A call to assist Afghan refugees

Pope Francis issued his 2021 World Day of Migrants and Refugees message on May 3. The annual observance is slated for Sept. 27. Titled “Towards An Ever Wider ‘We,’” the pope’s message calls for Catholics to work together “to make the church become evermore inclusive as she carries out the mission entrusted to the apostles by Jesus Christ.”

That mission includes outreach to people on the peripheries, including migrants and refugees, “to whom the Lord wants his love to be manifested and his salvation preached.”

Three weeks before the pope’s message was issued, President Joe Biden, on April 14, announced that all troops would be removed from Afghanistan by Sept. 11. It was “time to end the forever war,” Biden said. (On July 8, Biden moved up the timeline for troop withdrawal to Aug. 31.)

Cartoon by Joe Heller | For The Compass

The 20-year military operation in Afghanistan, the longest war in U.S. history, came at a cost of more than 2,400 lost lives, 20,700 wounded and countless others traumatized.

While long overdue, the withdrawal quickly devolved into a humanitarian crisis after Afghan military forces collapsed in the face of Taliban advancement in late July and August.

Thousands of Afghans are now hoping to flee the country, creating a refugee crisis that requires our attention. U.S. Catholic bishops have joined the chorus of religious and political leaders calling on the United States to rescue and resettle Afghan refugees.

The U.S. military has already evacuated thousands of Afghan refugees with Special Immigrant Visa (SIV) applicants to Fort Lee Army base in Virginia. Now, Wisconsin and Texas are welcoming refugees at Fort McCoy and Fort Bliss, respectively.

“The Fort McCoy community is proud to join U.S. Army North, U.S. Northern Command and the Department of Defense team in supporting the State Department with this mission,” Brig. Gen. Chris Norrie, the Task Force McCoy commander, said in a statement on Aug. 22. “We look forward to the opportunity to treat our temporary guests with the utmost respect and Wisconsin hospitality as they commence their Special Immigrant Visa process.”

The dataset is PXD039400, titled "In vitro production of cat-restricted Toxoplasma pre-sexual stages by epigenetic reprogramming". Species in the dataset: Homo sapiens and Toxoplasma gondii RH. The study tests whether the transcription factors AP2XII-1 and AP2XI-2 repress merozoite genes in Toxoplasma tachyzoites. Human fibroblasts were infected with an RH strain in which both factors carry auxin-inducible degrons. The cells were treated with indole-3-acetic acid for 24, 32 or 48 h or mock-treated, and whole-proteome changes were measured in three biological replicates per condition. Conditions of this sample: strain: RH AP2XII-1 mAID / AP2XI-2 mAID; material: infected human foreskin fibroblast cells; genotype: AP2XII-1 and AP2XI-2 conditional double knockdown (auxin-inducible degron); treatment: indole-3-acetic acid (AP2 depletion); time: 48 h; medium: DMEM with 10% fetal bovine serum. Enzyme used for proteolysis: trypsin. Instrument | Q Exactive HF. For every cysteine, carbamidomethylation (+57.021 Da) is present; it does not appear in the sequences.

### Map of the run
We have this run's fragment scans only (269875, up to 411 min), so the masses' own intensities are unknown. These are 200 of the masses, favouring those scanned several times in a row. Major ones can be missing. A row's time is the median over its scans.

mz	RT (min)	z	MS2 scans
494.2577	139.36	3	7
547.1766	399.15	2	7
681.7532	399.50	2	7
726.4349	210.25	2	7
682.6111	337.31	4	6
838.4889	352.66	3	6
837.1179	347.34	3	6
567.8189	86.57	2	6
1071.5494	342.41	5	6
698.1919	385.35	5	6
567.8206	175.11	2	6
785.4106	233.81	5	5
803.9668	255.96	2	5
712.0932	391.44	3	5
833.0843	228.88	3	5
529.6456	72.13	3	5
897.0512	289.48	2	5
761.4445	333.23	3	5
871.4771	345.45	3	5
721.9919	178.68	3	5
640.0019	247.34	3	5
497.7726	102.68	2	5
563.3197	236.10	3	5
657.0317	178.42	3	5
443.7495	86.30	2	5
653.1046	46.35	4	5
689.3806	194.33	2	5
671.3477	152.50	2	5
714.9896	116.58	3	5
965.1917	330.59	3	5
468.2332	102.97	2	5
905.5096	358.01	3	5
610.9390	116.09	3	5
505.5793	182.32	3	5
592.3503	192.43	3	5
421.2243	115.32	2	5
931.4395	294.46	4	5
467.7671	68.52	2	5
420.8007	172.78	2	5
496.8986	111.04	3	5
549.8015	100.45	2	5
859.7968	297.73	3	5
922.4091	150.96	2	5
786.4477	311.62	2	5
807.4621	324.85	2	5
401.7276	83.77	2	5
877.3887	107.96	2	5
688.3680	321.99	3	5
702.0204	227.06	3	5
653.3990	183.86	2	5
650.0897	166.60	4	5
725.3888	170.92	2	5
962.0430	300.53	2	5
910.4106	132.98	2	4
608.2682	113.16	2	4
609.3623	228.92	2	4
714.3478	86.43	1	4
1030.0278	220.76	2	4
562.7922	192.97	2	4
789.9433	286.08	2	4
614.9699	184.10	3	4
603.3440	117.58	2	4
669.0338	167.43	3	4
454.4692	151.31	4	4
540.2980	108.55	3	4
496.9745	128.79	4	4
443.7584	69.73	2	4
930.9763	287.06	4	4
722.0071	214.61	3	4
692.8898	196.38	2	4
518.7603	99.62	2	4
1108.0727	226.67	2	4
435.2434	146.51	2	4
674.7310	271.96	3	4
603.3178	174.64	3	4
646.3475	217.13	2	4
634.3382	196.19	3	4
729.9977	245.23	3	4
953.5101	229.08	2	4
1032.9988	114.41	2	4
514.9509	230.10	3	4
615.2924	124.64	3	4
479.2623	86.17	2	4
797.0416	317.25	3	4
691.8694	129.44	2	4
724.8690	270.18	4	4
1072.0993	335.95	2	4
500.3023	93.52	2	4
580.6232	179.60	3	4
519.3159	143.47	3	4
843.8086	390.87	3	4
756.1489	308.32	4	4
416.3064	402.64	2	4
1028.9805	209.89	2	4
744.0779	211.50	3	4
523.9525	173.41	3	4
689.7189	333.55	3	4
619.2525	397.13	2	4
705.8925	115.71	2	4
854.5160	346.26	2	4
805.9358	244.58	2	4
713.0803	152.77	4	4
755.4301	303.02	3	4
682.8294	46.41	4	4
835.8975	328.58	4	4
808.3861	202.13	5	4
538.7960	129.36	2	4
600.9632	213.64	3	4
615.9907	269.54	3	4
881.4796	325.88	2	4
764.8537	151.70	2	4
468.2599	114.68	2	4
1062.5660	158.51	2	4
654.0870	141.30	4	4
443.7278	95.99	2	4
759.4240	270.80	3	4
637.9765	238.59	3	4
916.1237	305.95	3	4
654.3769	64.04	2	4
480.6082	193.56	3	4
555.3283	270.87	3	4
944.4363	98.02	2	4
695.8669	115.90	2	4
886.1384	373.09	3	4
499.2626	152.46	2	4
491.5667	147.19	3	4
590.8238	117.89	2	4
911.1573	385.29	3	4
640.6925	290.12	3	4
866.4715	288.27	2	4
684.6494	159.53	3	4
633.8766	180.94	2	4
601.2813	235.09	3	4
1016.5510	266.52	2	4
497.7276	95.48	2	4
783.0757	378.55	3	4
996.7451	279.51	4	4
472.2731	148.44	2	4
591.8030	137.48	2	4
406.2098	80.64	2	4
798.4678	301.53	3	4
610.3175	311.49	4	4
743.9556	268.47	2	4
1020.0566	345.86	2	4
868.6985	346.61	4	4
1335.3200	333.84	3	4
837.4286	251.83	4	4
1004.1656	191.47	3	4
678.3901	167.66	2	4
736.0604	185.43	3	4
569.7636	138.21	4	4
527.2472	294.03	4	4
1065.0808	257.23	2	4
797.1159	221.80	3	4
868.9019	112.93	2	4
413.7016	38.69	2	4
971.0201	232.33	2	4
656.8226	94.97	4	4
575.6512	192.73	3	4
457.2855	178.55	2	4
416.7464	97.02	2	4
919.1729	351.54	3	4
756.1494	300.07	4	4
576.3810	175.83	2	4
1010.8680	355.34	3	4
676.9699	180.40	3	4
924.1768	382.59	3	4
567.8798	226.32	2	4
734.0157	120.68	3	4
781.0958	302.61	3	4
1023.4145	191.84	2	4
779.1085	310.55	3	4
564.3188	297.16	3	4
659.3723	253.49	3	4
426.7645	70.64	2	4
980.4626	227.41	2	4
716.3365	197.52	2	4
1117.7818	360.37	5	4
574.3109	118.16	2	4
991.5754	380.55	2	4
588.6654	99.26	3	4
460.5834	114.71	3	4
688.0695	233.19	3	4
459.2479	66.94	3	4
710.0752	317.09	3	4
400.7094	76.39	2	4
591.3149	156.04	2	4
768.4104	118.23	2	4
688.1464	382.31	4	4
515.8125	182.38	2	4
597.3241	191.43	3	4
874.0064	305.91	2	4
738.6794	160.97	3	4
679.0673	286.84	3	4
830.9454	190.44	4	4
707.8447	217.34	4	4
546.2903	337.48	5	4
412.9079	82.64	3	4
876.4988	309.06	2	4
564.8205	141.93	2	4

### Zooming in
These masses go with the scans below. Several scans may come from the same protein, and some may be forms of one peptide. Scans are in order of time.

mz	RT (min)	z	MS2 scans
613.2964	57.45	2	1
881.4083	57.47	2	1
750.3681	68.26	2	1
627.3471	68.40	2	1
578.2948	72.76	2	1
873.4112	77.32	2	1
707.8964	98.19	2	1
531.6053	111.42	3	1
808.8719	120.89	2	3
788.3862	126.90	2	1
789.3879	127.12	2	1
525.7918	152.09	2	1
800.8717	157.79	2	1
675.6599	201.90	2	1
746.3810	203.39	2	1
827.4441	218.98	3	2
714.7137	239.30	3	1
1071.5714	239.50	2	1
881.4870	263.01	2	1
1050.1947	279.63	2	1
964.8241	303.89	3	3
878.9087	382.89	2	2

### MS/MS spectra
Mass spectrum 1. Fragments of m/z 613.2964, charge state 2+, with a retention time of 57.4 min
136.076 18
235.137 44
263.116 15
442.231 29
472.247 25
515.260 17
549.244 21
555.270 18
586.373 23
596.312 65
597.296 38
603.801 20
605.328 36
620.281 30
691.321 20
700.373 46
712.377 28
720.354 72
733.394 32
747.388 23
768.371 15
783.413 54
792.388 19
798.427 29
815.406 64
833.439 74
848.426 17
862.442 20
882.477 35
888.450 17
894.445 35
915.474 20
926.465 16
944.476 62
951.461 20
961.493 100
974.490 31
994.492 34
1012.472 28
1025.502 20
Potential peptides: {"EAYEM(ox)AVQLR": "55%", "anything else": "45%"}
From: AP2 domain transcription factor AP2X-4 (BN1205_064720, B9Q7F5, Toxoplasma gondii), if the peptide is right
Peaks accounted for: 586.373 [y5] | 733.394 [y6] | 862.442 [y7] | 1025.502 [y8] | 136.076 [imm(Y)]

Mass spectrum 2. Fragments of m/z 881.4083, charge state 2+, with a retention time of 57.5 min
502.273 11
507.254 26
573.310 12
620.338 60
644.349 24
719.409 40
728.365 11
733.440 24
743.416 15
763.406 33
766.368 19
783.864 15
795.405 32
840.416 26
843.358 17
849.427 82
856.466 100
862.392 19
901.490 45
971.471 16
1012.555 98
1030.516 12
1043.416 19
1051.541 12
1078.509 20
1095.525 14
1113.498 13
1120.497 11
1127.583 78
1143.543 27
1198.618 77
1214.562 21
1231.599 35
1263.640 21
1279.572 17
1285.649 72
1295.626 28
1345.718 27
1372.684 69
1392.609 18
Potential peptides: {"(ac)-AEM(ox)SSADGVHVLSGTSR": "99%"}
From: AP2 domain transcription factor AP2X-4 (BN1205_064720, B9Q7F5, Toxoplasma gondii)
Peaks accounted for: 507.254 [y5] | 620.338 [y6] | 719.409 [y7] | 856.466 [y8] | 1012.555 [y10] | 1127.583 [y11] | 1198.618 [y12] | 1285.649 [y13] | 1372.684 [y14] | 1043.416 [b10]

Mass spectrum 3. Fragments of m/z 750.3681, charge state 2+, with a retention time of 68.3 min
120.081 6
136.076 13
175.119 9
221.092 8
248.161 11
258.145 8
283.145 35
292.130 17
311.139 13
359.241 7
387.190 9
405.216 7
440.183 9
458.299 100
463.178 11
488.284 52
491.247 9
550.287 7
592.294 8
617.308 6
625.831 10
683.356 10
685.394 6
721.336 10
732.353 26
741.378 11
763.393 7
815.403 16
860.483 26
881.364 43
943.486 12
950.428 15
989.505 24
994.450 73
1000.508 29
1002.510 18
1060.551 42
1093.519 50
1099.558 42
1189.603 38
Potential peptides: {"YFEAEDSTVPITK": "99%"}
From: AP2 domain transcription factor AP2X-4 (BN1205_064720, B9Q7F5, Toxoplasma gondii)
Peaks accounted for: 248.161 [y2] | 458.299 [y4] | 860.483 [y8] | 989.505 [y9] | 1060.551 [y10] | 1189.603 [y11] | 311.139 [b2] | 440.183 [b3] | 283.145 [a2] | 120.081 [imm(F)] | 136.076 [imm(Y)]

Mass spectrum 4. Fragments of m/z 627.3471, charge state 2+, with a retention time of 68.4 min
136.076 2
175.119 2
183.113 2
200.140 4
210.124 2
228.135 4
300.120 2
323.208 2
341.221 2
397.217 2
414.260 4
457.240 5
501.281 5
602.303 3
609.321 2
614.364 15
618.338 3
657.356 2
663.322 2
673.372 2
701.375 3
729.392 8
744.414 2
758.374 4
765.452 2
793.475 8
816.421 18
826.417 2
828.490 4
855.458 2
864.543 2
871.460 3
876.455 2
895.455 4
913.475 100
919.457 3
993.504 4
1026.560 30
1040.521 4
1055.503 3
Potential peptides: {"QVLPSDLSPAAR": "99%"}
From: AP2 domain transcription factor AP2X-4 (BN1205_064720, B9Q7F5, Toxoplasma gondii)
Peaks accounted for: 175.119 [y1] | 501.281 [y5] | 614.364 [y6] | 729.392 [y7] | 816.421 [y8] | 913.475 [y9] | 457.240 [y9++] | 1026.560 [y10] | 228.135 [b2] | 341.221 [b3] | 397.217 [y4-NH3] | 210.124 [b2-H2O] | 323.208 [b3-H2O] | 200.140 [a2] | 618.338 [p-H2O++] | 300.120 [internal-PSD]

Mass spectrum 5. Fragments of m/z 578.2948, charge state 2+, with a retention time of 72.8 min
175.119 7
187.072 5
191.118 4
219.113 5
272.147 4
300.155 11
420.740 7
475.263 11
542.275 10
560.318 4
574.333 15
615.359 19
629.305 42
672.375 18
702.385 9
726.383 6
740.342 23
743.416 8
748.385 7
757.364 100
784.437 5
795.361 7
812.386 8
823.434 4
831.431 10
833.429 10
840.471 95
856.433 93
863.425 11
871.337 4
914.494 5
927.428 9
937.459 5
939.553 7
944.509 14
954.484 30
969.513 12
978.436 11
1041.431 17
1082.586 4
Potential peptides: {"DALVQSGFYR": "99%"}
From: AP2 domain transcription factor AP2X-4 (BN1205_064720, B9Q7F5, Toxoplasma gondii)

Refugee resettlement agencies in Wisconsin will help place Afghans who arrive at Fort McCoy around the country. Most are not expected to resettle in Wisconsin, Mary Flynn, a program manager at Lutheran Social Services in Milwaukee, told the Milwaukee Journal Sentinel. 

In addition to Lutheran Social Services, three other refugee resettlement programs in Wisconsin were approved by the State Department to assist the Afghan refugees. They include Jewish Social Services in Madison, the International Institute of Wisconsin in Milwaukee and World Relief in the Fox Valley.

The Diocese of Green Bay, through Catholic Charities, is seeking volunteers who can travel to Fort McCoy for a minimum of two weeks. Among the duties will be to welcome refugees as they arrive, participate in activities with them and assist in minor paperwork. Those interested must be fully vaccinated and at least 21 years old. 

Catholic Charities is also accepting donations to assist the refugees. To learn more about volunteering and donating, visit their website.

Welcoming Afghan refugees to Wisconsin is one way we can respond to Pope Francis’ call to “journey together towards an ever wider ‘we.’” The Afghan refugees arriving here have suffered and sacrificed a great deal. It is our obligation as Christians to do what we can to lift them up: through prayer and through moral and financial support.

In the words of Pope Francis, “Ours must be a personal and collective commitment that cares for all our brothers and sisters who continue to suffer,” he said. “A commitment that makes no distinction between natives and foreigners, between residents and guests, since it is a matter of a treasure we hold in common, from whose care and benefits no one should be excluded.”